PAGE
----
Beijing’s campaign to seize the South China Sea has been patient, incremental, and subtle, involving small steps, false assurances of no further actions, and environmental destruction.
People’s Liberation Army (PLA) sources have told the South China Morning Post that Beijing intends to declare an Air Defense Identification Zone (ADIZ) over the South China Sea. Neither its boundaries nor the timing of its establishment was mentioned, but given the expansion of facilities on Fiery Cross Reef and recent staging of Airborne Early Warning and Marine Patrol Aircraft to the base there, the decision has already been made. Its execution simply awaits a propitious opportunity. That is, once President Xi calculates China can afford the likely international and regional reaction to the announcement, probably sometime after the US Presidential election, unless he feels the ADIZ will influence the election in China’s favor.
More importantly for Asia, the new ADIZ will enable China to monitor and justify intercepting and escorting air traffic over almost the entire South China Sea, although Xi may limit it to the northern South China Sea to avoid alarming Brunei, Indonesia, and Malaysia. Nonetheless, its formation will impact them in the future, if not immediately, since enforcing an ADIZ constitutes an exercise of national authority. Also, although neither the Philippines nor Vietnam actively enforce their respective ADIZ’s, China’s new ADIZ will overlap them and those countries’ South China Sea claims. Will China use its ADIZ to restrict flights into and out of those territories? Perhaps not initially, but when it wants to, it can use its ADIZ to justify doing so. (READ: Beijing continues South China Sea aggression during pandemic)
Deterring China will require all the affected nations to inform China they view a new ADIZ as an aggressive act that violates the Chinese's February 2014 statement that it had no intent to establish one in the South China Sea, and raises questions about the credibility of all Chinese promises and international agreements. Moreover, viewed in context with Xi’s actions in Hong Kong and China’s actions along the Sino-Indian border, it probably is a harbinger of future Chinese aggression.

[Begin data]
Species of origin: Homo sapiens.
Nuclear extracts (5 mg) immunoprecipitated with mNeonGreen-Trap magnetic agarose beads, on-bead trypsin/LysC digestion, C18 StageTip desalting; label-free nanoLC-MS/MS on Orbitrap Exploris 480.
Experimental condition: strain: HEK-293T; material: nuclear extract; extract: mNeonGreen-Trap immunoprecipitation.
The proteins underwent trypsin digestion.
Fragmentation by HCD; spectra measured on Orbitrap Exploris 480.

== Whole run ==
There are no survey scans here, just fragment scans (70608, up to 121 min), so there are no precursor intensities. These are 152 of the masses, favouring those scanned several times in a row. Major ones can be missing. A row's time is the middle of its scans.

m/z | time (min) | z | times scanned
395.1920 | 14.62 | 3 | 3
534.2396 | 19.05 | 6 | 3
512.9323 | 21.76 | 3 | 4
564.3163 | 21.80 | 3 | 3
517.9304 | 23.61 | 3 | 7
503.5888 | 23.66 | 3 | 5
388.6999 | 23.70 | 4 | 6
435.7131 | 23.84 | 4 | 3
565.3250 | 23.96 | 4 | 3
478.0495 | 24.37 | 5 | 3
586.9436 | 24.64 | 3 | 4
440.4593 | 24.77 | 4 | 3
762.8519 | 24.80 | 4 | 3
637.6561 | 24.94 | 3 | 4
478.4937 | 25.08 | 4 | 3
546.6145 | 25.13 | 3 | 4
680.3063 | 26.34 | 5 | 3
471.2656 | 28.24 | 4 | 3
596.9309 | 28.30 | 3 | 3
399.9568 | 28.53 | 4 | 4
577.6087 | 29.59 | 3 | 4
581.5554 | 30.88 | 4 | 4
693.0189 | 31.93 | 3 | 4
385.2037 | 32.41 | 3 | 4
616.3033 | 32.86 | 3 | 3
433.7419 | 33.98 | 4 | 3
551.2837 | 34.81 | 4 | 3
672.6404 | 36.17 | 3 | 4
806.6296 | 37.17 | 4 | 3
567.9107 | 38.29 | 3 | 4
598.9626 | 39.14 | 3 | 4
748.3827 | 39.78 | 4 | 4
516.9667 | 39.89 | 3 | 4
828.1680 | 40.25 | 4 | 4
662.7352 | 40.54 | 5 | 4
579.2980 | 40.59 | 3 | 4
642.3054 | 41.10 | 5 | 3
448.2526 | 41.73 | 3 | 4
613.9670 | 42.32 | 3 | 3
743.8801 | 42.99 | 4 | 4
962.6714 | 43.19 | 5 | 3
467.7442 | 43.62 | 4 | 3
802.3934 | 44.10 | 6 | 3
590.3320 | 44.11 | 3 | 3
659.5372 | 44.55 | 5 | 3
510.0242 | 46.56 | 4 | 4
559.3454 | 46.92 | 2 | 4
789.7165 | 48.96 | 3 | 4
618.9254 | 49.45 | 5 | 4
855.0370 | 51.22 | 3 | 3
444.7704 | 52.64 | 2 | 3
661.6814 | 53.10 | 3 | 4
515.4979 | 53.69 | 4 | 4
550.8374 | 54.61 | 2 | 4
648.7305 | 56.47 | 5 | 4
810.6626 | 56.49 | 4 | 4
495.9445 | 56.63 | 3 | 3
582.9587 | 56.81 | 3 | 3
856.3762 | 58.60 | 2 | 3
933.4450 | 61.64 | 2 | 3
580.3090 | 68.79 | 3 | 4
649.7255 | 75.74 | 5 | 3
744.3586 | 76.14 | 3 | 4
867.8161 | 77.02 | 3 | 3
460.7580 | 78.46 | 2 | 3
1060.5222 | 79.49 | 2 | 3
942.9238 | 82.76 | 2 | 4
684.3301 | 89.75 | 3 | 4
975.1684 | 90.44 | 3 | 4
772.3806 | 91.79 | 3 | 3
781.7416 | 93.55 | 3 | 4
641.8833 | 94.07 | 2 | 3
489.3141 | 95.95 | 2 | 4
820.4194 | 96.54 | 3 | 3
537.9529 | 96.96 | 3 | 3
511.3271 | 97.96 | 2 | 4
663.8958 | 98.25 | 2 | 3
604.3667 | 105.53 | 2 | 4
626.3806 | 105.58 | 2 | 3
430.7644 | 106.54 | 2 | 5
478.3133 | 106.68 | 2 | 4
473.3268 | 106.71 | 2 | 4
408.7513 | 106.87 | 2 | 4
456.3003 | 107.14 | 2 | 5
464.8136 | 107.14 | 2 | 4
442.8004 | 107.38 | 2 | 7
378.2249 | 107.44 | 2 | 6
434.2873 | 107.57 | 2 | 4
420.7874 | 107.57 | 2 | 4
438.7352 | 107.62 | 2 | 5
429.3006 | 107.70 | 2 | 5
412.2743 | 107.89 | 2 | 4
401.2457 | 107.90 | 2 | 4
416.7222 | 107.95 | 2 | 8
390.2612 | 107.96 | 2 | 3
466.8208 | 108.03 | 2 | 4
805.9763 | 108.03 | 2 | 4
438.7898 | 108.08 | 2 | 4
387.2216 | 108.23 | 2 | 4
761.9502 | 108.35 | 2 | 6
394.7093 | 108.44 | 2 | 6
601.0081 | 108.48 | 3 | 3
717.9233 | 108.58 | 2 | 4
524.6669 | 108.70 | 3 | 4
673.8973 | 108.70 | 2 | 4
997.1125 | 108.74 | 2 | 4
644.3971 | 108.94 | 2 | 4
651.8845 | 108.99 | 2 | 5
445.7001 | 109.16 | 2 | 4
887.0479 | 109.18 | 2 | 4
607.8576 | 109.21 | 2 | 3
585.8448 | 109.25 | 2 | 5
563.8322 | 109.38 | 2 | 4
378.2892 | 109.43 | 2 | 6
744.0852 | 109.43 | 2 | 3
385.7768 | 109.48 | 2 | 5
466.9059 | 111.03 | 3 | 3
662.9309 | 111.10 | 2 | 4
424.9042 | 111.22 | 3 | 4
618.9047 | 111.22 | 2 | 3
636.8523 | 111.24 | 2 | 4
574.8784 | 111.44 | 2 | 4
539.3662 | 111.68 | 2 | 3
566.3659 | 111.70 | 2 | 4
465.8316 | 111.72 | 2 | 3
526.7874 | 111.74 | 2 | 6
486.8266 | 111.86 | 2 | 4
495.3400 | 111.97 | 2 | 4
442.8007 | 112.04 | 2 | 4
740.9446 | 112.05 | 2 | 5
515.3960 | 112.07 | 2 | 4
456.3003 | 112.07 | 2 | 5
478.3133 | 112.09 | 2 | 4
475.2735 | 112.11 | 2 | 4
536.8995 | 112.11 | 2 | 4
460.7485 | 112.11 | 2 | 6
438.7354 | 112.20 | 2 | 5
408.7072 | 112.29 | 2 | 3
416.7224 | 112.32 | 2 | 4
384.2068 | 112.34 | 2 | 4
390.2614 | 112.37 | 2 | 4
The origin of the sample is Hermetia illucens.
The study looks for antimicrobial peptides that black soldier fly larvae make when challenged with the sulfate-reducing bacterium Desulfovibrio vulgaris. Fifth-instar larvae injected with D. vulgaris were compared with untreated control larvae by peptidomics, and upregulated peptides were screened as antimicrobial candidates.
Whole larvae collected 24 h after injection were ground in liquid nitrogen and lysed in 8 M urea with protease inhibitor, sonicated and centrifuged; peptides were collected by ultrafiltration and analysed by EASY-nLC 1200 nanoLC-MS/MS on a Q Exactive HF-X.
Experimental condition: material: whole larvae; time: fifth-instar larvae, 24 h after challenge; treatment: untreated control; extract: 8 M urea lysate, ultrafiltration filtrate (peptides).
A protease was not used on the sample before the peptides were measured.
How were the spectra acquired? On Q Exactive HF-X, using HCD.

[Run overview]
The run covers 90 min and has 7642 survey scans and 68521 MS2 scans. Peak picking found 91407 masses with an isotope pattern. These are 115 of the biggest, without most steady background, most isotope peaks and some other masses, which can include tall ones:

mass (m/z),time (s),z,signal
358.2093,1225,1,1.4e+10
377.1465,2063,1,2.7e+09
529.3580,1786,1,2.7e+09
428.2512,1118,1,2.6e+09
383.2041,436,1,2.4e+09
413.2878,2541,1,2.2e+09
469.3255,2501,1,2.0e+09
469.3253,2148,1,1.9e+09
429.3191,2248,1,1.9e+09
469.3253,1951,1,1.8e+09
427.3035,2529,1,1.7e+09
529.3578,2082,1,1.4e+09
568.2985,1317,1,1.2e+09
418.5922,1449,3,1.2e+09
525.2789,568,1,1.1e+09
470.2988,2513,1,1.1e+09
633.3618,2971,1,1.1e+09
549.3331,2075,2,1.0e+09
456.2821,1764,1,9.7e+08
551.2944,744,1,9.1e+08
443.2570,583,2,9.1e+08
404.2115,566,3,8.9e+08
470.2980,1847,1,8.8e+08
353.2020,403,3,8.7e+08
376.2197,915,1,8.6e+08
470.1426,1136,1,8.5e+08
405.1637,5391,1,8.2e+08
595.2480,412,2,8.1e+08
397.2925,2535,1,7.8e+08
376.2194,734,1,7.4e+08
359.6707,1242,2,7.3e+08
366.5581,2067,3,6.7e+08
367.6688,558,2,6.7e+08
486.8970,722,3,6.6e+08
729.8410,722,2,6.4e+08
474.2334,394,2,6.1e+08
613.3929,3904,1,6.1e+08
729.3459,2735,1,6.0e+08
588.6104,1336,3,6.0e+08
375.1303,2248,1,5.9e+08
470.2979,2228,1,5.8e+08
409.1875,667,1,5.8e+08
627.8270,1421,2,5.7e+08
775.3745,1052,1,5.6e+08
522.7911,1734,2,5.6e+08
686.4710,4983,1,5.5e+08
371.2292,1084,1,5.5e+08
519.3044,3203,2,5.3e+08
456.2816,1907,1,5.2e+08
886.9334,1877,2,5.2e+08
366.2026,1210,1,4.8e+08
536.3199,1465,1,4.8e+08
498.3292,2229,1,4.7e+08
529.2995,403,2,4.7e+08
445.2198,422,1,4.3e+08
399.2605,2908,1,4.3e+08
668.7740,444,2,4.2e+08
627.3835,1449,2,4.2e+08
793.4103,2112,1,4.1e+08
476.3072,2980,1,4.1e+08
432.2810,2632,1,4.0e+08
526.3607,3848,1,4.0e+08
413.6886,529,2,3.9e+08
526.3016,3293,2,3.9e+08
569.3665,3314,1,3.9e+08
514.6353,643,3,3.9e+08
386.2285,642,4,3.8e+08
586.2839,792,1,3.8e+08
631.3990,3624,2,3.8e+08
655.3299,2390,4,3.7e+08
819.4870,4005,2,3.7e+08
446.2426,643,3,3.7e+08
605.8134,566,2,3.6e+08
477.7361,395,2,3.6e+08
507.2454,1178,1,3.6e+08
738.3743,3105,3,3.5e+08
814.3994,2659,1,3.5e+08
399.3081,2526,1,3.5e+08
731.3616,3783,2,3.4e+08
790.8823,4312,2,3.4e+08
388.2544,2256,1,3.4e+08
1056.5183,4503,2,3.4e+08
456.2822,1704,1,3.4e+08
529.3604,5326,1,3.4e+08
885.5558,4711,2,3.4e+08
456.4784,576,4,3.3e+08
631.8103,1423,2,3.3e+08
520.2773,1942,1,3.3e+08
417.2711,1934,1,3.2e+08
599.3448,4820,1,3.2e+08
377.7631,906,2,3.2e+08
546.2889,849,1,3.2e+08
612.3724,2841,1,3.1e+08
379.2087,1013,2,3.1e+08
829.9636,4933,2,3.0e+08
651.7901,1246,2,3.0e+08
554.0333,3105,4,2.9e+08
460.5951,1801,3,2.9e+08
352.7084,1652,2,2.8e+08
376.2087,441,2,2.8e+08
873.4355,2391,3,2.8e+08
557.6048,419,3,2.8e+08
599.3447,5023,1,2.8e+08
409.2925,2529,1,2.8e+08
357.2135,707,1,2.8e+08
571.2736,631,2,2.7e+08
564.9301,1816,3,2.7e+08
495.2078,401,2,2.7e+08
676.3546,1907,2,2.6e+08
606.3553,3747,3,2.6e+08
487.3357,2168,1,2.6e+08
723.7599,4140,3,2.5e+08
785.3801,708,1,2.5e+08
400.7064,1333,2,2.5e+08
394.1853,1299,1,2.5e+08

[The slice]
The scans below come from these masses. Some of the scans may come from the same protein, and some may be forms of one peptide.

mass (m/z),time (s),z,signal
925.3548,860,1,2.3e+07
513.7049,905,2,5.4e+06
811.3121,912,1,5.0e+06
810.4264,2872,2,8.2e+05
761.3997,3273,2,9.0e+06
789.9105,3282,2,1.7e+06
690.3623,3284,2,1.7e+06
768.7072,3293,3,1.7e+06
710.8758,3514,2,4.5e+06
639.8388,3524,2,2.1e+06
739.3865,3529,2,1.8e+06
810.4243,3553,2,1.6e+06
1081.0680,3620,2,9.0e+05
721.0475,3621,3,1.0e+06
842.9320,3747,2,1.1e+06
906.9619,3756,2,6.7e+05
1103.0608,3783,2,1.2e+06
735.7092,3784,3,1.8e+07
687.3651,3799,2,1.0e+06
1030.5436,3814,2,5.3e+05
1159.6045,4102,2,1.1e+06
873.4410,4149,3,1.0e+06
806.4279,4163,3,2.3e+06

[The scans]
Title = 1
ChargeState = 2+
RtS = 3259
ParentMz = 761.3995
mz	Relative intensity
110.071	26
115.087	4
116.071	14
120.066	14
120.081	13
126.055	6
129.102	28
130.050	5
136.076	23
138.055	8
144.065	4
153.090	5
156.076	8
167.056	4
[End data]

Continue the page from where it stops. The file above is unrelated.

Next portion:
The announcement may surprise the uninformed when it is made, but most observers of Asian affairs have been expecting the move since China unilaterally expanded its ADIZ over the East China Sea in November 2013. As with the goal in that instance, it marks another stage of Xi’s slow march to control Asia’s primary air and maritime transit routes. Of course, as he did then, he will obscure his intentions by assuring the international and regional community that China will not interfere with international commerce despite requiring all aircraft to register their flights through the ADIZ with Beijing. He will also promise that he will not further expand China’s military facilities and presence there. Of course, as with all Xi promises, it only refers to his actions of the moment. It has no meaning for the future.
Geopolitically, Xi effectively has positioned Chinese officials in UN bodies to mute any potential objections from affected international organizations. For example, the International Civil Aviation Organization that coordinates international air space and air travel issues is now led by Chinese official Fang Liu. China has also inserted Chinese officials throughout the UN’s key agencies at the time when the United States was disengaging from the organization. So there will not be any UN challenges to China's action. In fact, the UN has sponsored much of China’s “maritime research and survey” activities and “navigation system” construction in the South China Sea. It has also suborned international environmental groups such as Greenpeace to remain silent, as China’s construction crews dredged up and destroyed over 2.4 million hectares of sensitive “UN protected” marine environment to build and expand its artificial islands in and around the Spratly Islands. (READ: Pompeo urges ASEAN to call out Beijing's moves in South China Sea during pandemic)
Declaring an ADIZ and stationing forces to enforce it has serious regional and geo-strategic implications. In modern warfare, gaining control over the air space is a critical prerequisite to launching any military operation. China's establishment of an ADIZ will represent another step in China's campaign to seize control of the South China Sea. Beijing hopes to achieve that objective within the next 5 years. The Philippines and other regional countries must now determine how best to prevent China from achieving that objective, because seizing control of the South China Sea is but the maritime step in a much larger strategic goal: dominating Asia by 2050.